Twin Peaks became one of 1990's top-rated shows, a critical success both nationally and internationally. Reflecting its devoted cult fan base, the series became a part of popular culture, referenced in other television shows, commercials, comic books, video games, films and song lyrics. Declining viewer ratings led to ABC's insistence that the identity of Laura's murderer be revealed midway through the second season. In 1992, the series spawned a prequel, the film Twin Peaks: Fire Walk with Me, a commercial failure in America, but a success in Japan. In 2007, Twin Peaks was listed as one of Time magazine's "Best TV Shows of All-TIME".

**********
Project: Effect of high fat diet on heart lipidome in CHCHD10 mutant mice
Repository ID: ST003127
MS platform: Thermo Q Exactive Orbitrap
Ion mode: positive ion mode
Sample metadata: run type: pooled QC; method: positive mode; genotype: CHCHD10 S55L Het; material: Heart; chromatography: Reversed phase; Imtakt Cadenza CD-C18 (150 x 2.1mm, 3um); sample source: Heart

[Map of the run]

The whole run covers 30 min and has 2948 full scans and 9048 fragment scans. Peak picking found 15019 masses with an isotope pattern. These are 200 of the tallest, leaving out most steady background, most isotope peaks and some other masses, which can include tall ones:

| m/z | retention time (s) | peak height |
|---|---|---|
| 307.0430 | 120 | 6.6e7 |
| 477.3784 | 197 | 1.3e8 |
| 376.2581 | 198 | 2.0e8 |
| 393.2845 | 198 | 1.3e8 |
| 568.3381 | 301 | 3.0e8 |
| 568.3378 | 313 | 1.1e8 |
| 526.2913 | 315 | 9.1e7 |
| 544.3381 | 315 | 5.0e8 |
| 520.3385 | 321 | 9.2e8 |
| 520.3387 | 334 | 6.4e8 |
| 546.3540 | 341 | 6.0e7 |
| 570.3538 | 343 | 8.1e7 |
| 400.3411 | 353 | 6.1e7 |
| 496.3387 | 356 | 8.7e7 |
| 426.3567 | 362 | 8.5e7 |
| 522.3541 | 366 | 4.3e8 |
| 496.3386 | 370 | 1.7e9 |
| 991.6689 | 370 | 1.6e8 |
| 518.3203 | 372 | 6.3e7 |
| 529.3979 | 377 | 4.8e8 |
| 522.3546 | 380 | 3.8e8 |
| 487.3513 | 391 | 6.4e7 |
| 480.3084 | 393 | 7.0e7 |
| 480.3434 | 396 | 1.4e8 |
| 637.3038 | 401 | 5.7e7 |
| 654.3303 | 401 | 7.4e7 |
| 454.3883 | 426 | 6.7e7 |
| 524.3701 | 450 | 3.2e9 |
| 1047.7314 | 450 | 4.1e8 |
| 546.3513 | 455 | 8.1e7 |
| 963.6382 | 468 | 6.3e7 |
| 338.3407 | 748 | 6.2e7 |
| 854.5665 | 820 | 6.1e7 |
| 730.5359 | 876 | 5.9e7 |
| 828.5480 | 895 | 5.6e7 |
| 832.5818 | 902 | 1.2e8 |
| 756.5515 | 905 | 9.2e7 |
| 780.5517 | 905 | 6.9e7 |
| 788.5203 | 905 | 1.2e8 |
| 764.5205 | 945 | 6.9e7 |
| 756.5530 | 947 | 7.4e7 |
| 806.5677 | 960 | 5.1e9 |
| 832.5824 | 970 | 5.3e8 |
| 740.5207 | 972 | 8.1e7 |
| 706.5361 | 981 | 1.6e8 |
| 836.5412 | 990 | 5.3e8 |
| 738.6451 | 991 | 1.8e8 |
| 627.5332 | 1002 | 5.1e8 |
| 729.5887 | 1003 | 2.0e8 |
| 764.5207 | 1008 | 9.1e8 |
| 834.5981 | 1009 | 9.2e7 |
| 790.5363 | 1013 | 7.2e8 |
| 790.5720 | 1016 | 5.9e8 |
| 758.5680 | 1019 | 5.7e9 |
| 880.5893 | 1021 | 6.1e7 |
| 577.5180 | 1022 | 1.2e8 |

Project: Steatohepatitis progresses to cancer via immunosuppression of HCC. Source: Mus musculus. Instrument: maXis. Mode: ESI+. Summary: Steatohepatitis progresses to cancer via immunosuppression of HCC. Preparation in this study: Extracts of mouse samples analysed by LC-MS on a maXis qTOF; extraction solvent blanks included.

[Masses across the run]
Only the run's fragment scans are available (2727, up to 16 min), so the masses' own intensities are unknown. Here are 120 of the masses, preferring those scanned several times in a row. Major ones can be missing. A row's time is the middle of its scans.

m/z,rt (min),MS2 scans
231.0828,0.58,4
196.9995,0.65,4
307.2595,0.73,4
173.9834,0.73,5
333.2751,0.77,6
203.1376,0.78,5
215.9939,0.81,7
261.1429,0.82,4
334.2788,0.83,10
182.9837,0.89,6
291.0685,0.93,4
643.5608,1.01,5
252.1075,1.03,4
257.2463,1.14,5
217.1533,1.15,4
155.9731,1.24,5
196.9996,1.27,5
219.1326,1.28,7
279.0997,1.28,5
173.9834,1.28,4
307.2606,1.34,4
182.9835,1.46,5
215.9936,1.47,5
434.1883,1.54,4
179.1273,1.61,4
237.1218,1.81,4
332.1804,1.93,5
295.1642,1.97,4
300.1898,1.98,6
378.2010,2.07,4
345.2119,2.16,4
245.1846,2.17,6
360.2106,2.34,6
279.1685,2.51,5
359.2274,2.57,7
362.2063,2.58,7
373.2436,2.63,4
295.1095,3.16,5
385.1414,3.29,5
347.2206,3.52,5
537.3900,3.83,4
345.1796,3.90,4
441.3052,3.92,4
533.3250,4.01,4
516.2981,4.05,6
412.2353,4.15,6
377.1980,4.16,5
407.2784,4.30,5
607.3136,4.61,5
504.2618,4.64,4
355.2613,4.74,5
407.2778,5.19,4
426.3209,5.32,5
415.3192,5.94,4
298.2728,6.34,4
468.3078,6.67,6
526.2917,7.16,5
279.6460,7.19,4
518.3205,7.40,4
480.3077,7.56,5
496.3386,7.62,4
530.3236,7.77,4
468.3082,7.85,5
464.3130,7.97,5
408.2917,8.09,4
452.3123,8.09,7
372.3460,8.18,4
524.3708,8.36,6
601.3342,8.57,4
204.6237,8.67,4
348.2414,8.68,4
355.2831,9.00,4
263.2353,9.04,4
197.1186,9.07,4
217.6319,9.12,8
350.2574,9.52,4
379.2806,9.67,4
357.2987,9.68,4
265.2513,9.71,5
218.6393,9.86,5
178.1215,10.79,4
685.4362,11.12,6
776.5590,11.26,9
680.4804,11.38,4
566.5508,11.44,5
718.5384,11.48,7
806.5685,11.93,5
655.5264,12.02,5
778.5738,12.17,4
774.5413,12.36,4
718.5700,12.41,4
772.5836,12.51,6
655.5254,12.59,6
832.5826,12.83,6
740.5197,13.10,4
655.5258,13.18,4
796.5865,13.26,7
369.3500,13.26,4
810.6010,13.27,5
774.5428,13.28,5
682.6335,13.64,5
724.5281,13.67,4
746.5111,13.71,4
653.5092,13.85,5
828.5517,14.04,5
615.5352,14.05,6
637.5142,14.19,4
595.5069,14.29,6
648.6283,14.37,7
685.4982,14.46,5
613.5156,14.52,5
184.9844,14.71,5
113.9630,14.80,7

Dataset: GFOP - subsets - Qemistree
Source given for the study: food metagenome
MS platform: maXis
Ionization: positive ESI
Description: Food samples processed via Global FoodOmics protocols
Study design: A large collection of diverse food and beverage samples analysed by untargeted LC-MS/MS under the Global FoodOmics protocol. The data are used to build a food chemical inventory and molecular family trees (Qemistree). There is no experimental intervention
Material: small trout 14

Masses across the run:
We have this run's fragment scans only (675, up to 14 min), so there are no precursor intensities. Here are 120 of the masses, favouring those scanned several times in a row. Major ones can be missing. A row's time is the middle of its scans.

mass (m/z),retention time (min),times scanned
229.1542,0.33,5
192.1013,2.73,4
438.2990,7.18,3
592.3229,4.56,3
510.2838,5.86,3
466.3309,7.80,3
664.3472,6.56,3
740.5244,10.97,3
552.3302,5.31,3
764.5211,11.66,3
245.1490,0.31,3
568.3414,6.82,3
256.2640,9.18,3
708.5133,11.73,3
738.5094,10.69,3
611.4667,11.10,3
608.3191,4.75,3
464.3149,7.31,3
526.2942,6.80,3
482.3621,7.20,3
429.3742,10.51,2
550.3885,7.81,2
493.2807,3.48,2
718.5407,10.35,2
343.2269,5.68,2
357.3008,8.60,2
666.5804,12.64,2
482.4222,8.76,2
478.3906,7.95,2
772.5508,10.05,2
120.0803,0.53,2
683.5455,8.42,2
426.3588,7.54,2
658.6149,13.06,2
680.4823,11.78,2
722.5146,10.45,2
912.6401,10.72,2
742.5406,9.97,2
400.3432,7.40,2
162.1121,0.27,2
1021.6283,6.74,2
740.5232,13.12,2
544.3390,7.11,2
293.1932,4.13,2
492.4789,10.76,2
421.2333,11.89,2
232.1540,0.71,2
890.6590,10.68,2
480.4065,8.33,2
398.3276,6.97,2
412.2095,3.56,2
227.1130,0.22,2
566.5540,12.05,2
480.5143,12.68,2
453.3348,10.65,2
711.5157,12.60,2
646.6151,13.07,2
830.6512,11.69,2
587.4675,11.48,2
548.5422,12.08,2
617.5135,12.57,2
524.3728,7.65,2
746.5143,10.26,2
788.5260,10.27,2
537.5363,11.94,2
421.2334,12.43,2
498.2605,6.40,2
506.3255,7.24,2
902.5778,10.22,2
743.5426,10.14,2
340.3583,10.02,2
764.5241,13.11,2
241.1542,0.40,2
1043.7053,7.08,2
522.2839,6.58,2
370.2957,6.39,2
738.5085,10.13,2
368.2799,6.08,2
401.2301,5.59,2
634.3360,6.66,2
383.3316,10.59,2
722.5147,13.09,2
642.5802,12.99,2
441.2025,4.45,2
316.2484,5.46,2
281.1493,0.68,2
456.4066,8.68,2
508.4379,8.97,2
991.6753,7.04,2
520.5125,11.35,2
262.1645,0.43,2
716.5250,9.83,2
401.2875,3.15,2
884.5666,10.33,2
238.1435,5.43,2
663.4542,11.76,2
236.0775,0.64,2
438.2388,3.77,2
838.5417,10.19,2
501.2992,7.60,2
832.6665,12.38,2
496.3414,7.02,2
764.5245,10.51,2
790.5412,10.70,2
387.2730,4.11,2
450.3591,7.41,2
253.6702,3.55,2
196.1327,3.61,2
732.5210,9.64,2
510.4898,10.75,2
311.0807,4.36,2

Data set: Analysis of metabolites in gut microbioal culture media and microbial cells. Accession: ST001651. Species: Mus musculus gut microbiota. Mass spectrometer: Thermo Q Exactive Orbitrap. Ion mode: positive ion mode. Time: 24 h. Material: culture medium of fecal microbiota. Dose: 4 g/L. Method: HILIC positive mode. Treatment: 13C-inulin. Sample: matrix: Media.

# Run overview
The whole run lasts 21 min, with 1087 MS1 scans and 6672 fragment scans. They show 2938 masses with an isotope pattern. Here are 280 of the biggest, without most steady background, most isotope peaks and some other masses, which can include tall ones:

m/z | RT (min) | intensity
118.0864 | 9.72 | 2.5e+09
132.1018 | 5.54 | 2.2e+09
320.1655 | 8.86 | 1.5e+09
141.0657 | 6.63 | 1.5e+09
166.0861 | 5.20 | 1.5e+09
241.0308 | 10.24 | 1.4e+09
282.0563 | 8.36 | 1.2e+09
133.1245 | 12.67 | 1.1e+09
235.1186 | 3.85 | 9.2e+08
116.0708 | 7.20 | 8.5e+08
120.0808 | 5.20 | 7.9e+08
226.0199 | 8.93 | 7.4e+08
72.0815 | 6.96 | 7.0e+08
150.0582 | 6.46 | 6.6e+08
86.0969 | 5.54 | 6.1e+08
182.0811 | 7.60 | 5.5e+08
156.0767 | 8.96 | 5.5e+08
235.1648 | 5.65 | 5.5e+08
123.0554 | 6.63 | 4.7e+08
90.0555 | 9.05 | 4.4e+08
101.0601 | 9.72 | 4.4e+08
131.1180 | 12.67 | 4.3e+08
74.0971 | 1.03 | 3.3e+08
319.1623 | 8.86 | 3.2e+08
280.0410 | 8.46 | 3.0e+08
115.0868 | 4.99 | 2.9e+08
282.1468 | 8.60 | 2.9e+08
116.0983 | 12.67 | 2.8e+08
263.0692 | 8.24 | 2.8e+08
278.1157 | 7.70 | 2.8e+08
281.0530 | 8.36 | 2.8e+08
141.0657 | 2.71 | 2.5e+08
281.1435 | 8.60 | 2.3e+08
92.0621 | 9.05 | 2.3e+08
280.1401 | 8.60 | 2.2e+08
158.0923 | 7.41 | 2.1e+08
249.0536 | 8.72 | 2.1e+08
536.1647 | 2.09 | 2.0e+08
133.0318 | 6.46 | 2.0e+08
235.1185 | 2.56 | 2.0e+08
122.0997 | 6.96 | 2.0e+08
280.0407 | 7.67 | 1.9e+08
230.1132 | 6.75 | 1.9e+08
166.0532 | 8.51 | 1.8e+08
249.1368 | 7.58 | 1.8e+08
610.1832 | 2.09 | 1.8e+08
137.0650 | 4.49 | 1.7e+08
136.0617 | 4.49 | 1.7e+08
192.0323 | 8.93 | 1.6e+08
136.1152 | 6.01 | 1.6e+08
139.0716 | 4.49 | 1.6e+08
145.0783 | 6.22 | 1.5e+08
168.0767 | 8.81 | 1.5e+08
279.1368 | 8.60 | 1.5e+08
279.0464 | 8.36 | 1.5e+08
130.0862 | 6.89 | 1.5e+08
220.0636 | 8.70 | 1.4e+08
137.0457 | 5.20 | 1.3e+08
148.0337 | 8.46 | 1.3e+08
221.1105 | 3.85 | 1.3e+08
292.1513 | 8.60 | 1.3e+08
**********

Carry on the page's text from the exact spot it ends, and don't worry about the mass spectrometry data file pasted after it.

As with much of Lynch's other work (notably Blue Velvet), Twin Peaks explores the gulf between the veneer of small-town respectability and the seedier layers of life lurking beneath it. Each character from the town leads a double life that is slowly uncovered as the series progresses, as it attempts to expose the dark side of seemingly innocent lives. The show further resembles Lynch's previous and subsequent work, in that it is difficult to place in a defined genre: stylistically, the program borrows the unsettling tone and supernatural premises of horror films, and simultaneously offers a bizarrely comical parody of American soap operas with a campy, melodramatic presentation of the morally dubious activities of its quirky characters. Finally, like the rest of Lynch's oeuvre, the show represents an earnest moral inquiry distinguished by both weird humor and a deep vein of surrealism.